Okay, so the flippers and speculators are back and there’s a little froth in the market, but does it really matter? After all, no one’s complaining, right?
Right. Not yet, at least. But that’s just because the hot money is still pouring in and pushing up prices. Once the speculators realize that they’re not going to make the killing they thought, then the money’s going to dry up, most of the equity gains of the last year will be wiped out, and there’ll be a stampede for the exits. And judging by the weakness in mortgage applications –which according Mortgage Bankers Association (MBA) have dropped 16 percent since early May–and the sharp decline in new home sales–which according to the Commerce Department plunged 13.4 percent in July–that day may have already arrived. The drop in mortgage applications suggests that demand for single family construction was already weakening when the Fed announced its plan to scale back its asset purchases. The announcement just made matters worse by pushing mortgage rates higher and putting the kibosh on future sales. Here’s Olick again:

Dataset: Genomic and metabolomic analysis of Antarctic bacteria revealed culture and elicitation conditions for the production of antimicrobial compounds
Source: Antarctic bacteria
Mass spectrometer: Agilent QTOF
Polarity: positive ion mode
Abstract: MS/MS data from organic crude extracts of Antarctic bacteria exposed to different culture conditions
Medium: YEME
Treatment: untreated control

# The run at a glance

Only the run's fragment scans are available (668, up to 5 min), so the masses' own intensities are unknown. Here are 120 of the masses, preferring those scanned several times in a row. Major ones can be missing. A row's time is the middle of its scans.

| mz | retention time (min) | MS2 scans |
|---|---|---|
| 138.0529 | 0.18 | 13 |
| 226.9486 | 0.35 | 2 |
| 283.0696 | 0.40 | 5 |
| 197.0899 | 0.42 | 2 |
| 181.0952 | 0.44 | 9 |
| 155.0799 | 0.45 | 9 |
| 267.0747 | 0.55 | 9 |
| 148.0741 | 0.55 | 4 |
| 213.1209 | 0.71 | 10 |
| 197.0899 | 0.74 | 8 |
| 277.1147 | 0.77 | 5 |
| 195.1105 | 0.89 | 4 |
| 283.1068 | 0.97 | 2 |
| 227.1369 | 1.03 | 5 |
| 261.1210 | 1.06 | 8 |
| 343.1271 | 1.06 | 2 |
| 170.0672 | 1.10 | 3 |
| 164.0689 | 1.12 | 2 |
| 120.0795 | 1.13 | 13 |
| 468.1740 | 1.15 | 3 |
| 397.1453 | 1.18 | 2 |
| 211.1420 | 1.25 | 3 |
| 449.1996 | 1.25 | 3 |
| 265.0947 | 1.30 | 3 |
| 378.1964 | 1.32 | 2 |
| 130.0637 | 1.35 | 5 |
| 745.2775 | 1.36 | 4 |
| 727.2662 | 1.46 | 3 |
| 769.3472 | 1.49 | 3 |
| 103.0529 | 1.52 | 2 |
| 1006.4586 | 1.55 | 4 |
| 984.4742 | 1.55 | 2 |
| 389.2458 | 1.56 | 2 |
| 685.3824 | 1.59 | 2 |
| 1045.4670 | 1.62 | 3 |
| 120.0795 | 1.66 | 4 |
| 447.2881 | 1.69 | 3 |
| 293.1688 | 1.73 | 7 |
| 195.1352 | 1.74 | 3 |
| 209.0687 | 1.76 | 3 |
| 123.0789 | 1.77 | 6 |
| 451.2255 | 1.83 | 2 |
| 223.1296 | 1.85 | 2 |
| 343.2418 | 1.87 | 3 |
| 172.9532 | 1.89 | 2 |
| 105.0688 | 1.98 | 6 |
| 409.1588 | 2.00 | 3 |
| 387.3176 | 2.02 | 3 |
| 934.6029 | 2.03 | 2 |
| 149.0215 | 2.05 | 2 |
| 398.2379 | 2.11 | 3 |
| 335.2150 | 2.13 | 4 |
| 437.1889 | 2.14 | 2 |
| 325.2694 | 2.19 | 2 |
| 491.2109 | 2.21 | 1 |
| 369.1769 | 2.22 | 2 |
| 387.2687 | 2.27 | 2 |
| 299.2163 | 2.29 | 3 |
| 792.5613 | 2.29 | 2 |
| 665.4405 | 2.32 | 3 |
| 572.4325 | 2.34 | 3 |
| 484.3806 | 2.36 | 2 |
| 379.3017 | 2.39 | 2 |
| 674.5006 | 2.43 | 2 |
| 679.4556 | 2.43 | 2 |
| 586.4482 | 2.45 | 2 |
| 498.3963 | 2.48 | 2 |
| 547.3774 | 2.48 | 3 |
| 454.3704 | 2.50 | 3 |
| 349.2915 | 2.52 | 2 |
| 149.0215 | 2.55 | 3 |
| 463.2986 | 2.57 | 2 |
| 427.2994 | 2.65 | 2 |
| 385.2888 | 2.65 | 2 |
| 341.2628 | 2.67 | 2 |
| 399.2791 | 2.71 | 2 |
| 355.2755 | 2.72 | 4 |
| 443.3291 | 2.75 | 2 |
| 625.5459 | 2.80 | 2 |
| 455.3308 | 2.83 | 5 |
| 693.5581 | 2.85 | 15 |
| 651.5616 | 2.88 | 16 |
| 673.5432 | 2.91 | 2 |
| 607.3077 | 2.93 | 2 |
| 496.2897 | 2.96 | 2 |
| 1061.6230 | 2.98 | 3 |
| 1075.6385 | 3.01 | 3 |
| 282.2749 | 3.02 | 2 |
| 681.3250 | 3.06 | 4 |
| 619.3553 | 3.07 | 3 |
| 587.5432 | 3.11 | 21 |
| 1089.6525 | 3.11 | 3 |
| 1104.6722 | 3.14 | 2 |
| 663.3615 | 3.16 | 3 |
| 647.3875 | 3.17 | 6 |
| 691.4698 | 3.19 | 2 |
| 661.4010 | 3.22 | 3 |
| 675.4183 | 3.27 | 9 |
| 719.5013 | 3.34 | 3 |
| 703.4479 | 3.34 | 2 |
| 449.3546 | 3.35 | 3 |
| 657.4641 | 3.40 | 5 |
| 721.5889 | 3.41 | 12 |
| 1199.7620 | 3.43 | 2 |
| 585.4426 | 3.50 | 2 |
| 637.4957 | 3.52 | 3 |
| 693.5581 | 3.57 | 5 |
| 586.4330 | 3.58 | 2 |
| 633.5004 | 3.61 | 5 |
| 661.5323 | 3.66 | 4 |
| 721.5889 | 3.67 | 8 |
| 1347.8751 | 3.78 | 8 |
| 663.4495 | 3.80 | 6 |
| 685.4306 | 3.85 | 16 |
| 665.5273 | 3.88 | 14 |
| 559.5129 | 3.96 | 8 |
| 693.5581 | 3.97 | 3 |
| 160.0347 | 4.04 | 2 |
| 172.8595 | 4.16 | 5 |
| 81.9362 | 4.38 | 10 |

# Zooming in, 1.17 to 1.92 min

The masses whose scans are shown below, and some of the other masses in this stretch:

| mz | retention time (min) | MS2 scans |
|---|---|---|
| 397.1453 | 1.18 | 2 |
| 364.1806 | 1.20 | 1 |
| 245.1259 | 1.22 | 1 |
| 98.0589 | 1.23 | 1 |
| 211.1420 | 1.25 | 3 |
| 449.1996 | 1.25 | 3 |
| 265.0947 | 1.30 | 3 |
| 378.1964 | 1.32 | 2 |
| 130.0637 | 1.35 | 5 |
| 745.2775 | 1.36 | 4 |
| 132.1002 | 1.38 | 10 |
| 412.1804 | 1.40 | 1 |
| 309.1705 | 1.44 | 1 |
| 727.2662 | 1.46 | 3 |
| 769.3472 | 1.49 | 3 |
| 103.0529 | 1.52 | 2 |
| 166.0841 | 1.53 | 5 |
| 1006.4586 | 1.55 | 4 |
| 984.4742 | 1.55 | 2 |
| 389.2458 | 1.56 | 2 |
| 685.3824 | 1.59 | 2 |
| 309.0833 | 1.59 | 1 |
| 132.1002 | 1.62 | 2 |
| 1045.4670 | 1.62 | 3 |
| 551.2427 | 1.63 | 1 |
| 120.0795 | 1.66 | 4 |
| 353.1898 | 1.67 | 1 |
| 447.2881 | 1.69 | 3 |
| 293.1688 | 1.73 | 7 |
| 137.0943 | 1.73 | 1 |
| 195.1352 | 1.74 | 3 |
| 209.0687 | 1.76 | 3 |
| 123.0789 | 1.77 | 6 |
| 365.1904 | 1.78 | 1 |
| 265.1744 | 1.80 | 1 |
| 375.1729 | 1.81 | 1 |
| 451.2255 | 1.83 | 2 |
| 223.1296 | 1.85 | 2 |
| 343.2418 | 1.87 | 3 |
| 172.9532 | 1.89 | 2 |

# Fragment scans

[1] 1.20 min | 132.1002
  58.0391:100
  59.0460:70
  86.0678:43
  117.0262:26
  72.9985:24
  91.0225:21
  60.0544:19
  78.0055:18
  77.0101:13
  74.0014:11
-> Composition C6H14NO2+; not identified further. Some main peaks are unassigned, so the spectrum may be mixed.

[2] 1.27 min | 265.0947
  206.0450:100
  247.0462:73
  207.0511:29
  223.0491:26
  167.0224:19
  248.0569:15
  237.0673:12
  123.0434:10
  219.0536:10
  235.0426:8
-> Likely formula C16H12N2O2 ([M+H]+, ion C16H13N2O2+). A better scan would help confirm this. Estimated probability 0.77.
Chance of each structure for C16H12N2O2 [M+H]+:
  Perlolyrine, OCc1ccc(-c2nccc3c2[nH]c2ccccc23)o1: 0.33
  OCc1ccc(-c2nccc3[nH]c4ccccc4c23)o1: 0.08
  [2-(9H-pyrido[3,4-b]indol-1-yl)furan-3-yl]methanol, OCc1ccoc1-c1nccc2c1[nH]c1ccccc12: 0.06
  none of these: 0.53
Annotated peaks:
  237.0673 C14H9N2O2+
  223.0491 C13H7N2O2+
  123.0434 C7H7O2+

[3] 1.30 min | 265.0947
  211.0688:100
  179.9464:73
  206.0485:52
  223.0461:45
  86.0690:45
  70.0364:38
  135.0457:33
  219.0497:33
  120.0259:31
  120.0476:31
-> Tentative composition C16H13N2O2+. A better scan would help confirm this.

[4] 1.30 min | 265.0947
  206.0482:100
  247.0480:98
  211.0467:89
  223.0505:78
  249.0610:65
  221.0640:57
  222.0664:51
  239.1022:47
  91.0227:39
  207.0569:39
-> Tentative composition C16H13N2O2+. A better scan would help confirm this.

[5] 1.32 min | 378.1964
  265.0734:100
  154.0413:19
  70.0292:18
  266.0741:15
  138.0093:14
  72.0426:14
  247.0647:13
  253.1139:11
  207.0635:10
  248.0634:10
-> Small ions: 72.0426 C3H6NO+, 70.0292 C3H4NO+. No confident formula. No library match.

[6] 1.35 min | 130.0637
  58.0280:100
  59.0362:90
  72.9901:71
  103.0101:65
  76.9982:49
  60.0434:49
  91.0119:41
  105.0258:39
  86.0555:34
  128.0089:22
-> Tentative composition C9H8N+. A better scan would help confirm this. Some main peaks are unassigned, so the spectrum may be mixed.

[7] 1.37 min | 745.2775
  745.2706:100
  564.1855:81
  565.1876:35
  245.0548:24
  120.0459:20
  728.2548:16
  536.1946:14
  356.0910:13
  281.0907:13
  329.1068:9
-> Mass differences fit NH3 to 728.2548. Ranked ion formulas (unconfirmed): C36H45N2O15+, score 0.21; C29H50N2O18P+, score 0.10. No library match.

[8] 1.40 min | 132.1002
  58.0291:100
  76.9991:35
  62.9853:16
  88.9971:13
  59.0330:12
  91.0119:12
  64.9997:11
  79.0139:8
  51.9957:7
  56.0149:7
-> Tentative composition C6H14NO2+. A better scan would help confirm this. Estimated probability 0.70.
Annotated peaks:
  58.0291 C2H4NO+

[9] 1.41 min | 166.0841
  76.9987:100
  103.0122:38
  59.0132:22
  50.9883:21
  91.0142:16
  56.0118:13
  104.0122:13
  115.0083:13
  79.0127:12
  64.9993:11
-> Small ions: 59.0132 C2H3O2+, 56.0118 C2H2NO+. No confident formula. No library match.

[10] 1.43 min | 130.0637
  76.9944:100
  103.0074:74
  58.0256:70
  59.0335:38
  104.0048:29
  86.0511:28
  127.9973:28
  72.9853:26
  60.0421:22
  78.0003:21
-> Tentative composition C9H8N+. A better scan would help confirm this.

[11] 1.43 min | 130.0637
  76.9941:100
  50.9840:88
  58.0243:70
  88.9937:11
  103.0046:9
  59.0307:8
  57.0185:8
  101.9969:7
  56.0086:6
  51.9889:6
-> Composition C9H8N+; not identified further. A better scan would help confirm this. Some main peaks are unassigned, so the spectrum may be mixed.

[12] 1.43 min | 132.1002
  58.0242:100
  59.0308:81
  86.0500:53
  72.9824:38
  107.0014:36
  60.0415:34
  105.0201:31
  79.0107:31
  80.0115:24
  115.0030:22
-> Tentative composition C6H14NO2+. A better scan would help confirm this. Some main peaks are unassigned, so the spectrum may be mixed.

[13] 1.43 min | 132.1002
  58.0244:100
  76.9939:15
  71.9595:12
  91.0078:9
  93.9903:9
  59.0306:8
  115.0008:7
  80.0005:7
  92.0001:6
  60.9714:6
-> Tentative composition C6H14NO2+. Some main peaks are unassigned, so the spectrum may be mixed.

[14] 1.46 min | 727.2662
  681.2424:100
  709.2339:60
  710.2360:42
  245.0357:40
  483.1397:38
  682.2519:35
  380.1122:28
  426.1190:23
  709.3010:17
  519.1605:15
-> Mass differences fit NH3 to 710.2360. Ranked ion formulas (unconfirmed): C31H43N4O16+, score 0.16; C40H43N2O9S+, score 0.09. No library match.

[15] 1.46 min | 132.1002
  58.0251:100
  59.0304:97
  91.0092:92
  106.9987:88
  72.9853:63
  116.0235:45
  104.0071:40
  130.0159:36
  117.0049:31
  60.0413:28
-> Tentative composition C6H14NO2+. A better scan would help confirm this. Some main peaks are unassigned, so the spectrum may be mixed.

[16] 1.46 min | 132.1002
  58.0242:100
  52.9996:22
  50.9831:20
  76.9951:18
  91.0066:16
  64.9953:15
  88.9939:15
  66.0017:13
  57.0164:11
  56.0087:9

“Investors made up just 16 percent of home buyers nationally in July, according to the National Association of Realtors, compared with 22 percent in February … During the worst of the foreclosure crisis, in some of the hardest hit markets, investors had made up more than half of all buyers…
Large funds like Colony Capital, Blackstone and Waypoint bought thousands of properties, and drove prices higher, faster than most expected. Now they are focusing on filling those houses with renters.” (Diana Olick, Realty Check)
There’s no “two ways” about it; if the investor share shrinks, prices will either flatline or tumble. But, where’s the proof that investors are throwing in the towel, after all, didn’t existing home sales just beat all analysts estimates?